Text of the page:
Amazon has become the retail behemoth it is in part thanks to third-party sellers. Amazon doesn’t need to stock or ship many of the things sold on the site, giving it a much wider selection than smaller competitors. One notable exception is Apple, which has an agreement in place with Amazon to limit the number of sellers allowed to list its products. A new lawsuit claims this is an unlawful violation of antitrust law that has cost consumers big bucks.
As recently as 2018, there were more than 600 entities selling Apple products on Amazon. This ensured robust competition, which kept prices a bit lower than Apple’s own store. However, that all changed in late 2018 when Amazon and Apple teamed up to bring more Apple hardware to the site. As part of the agreement, Amazon would only allow third parties to sell Apple hardware if they were approved by Apple. Today, there are just seven companies offering the products on Amazon.
According to the law firm Hagens Berman, which has filed a class-action antitrust case, Apple and Amazon have benefited hugely from the agreement while consumers have been paying higher prices. Amazon reportedly got access to a continuous supply of Apple devices to sell at a 10 percent discount, provided it kept third-party sellers off the site. The suit claims this is known as “naked restraint,” and is illegal under the Sherman Antitrust Act.
Following the start of the retail agreement in January 2019, Amazon became much more likely to get placement in the “buy box,” increasing its revenue from Apple devices. Apple, meanwhile, no longer had to worry about sellers on Amazon undercutting it. The suit contends that buyers are paying up to 20 percent more than they otherwise would. There is some precedent for this case. Italian regulators slapped Amazon with a fine last year for a similar deal involving Apple’s Beats audio products, reports Ars Technica.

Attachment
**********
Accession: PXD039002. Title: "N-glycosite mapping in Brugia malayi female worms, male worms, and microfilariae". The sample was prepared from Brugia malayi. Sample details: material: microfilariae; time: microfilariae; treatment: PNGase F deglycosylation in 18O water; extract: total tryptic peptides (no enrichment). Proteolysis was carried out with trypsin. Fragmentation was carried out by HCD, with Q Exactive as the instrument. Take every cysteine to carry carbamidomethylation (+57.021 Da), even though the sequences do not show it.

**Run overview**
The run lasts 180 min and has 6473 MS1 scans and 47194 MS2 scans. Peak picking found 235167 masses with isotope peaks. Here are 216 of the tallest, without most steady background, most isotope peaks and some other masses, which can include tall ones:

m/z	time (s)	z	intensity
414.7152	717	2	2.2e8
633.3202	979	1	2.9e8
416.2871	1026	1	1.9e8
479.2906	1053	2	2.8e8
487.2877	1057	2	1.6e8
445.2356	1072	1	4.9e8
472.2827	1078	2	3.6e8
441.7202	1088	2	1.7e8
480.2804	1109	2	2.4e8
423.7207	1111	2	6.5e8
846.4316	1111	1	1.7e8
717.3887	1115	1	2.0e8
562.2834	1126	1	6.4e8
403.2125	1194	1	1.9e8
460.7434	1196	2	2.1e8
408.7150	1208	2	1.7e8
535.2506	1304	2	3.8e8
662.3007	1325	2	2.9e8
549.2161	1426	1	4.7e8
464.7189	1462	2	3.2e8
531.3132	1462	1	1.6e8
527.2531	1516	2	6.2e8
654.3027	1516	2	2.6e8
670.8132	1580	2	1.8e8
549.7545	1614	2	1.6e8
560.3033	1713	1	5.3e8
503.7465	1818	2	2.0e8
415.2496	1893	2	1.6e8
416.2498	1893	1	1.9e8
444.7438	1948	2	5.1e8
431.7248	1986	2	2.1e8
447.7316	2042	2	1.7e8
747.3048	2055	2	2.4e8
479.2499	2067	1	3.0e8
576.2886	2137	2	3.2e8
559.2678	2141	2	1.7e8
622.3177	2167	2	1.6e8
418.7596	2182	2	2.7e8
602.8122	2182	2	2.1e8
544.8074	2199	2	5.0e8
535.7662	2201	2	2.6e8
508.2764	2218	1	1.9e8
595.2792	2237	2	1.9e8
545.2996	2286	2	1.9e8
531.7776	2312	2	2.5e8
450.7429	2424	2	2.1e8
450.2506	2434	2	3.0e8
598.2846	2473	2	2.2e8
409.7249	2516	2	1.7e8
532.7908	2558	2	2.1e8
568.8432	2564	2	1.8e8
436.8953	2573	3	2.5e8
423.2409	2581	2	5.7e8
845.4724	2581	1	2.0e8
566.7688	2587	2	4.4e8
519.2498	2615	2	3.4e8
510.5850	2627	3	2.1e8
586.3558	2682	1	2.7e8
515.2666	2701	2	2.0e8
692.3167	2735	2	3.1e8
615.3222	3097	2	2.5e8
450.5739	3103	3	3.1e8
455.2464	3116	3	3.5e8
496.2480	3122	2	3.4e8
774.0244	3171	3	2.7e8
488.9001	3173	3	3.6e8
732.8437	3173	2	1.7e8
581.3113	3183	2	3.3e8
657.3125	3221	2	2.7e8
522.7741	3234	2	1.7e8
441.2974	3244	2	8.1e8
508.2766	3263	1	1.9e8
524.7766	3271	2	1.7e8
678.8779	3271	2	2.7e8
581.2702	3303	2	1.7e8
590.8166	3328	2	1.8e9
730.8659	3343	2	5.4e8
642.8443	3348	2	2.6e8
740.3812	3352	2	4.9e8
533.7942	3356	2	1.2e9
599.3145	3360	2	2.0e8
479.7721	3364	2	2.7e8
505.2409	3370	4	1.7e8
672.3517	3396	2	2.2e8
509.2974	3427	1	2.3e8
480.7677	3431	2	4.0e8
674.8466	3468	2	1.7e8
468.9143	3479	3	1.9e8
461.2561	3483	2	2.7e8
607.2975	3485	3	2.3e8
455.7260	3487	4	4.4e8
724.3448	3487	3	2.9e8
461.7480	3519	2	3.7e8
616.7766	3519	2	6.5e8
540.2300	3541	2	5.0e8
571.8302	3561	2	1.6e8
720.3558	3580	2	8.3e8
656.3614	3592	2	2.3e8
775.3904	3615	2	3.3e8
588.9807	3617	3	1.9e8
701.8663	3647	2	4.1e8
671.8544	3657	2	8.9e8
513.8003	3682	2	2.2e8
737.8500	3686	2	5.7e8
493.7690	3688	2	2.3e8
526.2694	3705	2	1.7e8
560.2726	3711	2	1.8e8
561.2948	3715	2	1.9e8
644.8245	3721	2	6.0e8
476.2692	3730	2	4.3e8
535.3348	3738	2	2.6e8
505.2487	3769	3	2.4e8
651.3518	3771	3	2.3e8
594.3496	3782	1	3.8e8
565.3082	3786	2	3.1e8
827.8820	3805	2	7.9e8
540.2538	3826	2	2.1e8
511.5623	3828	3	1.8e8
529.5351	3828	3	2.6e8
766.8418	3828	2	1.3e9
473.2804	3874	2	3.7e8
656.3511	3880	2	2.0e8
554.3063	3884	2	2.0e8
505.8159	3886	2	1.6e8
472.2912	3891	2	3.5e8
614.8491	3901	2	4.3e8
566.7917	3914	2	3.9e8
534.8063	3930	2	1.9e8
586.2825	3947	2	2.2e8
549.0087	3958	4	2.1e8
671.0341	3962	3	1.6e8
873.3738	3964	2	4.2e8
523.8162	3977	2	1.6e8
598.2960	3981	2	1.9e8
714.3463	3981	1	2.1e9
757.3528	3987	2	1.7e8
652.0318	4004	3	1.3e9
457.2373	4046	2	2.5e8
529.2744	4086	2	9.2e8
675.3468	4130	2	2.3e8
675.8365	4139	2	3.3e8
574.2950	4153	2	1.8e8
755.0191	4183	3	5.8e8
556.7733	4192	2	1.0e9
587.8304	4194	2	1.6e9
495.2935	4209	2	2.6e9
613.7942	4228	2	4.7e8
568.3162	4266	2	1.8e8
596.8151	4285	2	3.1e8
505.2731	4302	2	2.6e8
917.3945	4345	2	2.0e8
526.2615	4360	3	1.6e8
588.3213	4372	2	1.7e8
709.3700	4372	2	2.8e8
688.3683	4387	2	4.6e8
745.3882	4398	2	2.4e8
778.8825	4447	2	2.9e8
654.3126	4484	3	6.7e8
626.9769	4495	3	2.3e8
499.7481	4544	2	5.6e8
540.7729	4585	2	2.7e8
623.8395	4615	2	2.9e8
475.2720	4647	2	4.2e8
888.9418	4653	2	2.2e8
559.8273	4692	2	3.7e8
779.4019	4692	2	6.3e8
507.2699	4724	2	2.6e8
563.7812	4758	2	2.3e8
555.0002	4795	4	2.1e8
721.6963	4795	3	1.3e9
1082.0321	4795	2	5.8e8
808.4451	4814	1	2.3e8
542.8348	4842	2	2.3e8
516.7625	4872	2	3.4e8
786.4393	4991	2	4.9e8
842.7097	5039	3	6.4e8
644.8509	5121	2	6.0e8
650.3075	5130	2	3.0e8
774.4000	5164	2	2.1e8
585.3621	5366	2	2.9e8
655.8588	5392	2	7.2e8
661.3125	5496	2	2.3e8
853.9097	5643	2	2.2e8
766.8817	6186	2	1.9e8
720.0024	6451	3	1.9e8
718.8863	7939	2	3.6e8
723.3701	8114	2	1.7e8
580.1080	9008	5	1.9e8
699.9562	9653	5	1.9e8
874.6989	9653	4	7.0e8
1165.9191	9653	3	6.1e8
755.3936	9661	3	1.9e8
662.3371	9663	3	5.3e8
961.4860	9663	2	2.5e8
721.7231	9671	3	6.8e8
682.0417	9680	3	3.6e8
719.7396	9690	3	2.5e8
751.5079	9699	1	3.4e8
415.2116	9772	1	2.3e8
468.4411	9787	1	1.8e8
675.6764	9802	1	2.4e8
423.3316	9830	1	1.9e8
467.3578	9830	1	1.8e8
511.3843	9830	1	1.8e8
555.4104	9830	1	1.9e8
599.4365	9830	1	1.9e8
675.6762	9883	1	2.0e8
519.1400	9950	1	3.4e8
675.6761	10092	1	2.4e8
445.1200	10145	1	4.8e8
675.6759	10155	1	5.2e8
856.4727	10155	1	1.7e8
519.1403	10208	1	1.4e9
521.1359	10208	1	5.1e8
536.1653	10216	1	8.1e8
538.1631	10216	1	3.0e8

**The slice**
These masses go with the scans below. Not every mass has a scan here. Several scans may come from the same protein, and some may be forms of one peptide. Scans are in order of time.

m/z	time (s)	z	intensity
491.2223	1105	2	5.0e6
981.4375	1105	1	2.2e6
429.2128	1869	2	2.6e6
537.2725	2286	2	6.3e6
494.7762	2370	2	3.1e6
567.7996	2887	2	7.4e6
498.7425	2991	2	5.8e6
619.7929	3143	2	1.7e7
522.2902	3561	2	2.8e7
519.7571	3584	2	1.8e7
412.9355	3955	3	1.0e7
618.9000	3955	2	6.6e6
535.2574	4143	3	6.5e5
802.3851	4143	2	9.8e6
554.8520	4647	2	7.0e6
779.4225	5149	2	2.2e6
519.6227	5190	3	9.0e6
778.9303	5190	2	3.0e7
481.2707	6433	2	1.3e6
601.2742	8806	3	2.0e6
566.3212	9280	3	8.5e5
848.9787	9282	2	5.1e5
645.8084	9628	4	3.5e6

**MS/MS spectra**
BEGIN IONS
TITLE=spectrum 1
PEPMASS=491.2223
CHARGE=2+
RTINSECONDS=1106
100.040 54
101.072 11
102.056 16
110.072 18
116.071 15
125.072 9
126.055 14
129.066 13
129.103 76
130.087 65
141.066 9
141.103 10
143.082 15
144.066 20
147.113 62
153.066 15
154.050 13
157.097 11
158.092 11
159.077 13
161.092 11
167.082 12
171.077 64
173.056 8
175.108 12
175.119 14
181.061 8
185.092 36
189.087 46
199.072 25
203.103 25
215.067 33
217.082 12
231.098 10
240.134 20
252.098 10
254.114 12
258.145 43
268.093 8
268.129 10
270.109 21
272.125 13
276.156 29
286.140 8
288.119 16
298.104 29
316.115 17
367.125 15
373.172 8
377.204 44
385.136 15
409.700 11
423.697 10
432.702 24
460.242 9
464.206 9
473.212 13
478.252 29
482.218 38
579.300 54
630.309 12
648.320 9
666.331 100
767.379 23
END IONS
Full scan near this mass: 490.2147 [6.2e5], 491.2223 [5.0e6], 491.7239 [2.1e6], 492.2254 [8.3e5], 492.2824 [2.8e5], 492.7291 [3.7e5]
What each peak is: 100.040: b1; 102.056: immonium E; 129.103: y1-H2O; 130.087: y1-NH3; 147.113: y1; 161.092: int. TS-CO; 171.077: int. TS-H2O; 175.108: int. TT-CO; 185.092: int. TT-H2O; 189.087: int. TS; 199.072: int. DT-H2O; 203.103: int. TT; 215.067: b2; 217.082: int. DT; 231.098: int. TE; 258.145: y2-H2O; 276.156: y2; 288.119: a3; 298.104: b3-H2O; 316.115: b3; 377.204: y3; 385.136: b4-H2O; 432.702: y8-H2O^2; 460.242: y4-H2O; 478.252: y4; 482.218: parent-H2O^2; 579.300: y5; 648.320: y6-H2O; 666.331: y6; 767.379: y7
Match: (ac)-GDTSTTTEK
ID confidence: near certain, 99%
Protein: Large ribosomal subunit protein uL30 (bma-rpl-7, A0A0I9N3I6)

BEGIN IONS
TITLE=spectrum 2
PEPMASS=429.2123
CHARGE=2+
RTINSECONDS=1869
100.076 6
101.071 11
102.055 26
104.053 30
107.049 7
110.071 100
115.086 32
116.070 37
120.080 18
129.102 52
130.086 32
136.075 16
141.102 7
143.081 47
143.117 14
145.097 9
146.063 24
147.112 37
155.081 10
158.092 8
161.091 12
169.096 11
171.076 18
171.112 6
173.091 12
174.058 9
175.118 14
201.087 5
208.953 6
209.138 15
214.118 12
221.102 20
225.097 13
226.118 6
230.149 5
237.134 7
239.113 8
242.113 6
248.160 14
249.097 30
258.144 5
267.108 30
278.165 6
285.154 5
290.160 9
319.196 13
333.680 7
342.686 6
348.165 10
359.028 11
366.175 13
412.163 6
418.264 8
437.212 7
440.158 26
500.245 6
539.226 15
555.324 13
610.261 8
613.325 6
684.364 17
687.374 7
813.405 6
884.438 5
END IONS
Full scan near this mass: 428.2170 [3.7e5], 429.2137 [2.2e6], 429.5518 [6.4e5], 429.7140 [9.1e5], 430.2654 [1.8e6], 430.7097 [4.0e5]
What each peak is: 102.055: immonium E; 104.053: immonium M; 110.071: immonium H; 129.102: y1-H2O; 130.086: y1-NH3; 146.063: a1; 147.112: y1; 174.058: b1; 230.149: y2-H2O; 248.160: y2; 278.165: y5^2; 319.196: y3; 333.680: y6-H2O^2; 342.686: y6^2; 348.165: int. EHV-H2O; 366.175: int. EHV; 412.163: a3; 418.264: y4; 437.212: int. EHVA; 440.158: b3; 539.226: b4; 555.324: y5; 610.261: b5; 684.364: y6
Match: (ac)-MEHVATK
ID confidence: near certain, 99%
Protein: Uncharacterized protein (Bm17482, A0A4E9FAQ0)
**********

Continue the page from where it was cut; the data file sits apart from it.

Hagens Berman will be familiar to those who follow Apple news. The firm was involved in numerous legal actions against Apple over the years, including the ebook price-fixing case and a battle over touchscreen patents. Hagens Berman clearly feels there’s money to be made going after Apple, and this time, consumers might be able to benefit. The law firm is asking anyone who purchased an Apple product via the Amazon buy box in 2019 or later to join the class action. In a few years, you might get part of your purchase refunded, and Hagens Berman will get a big heap of cash.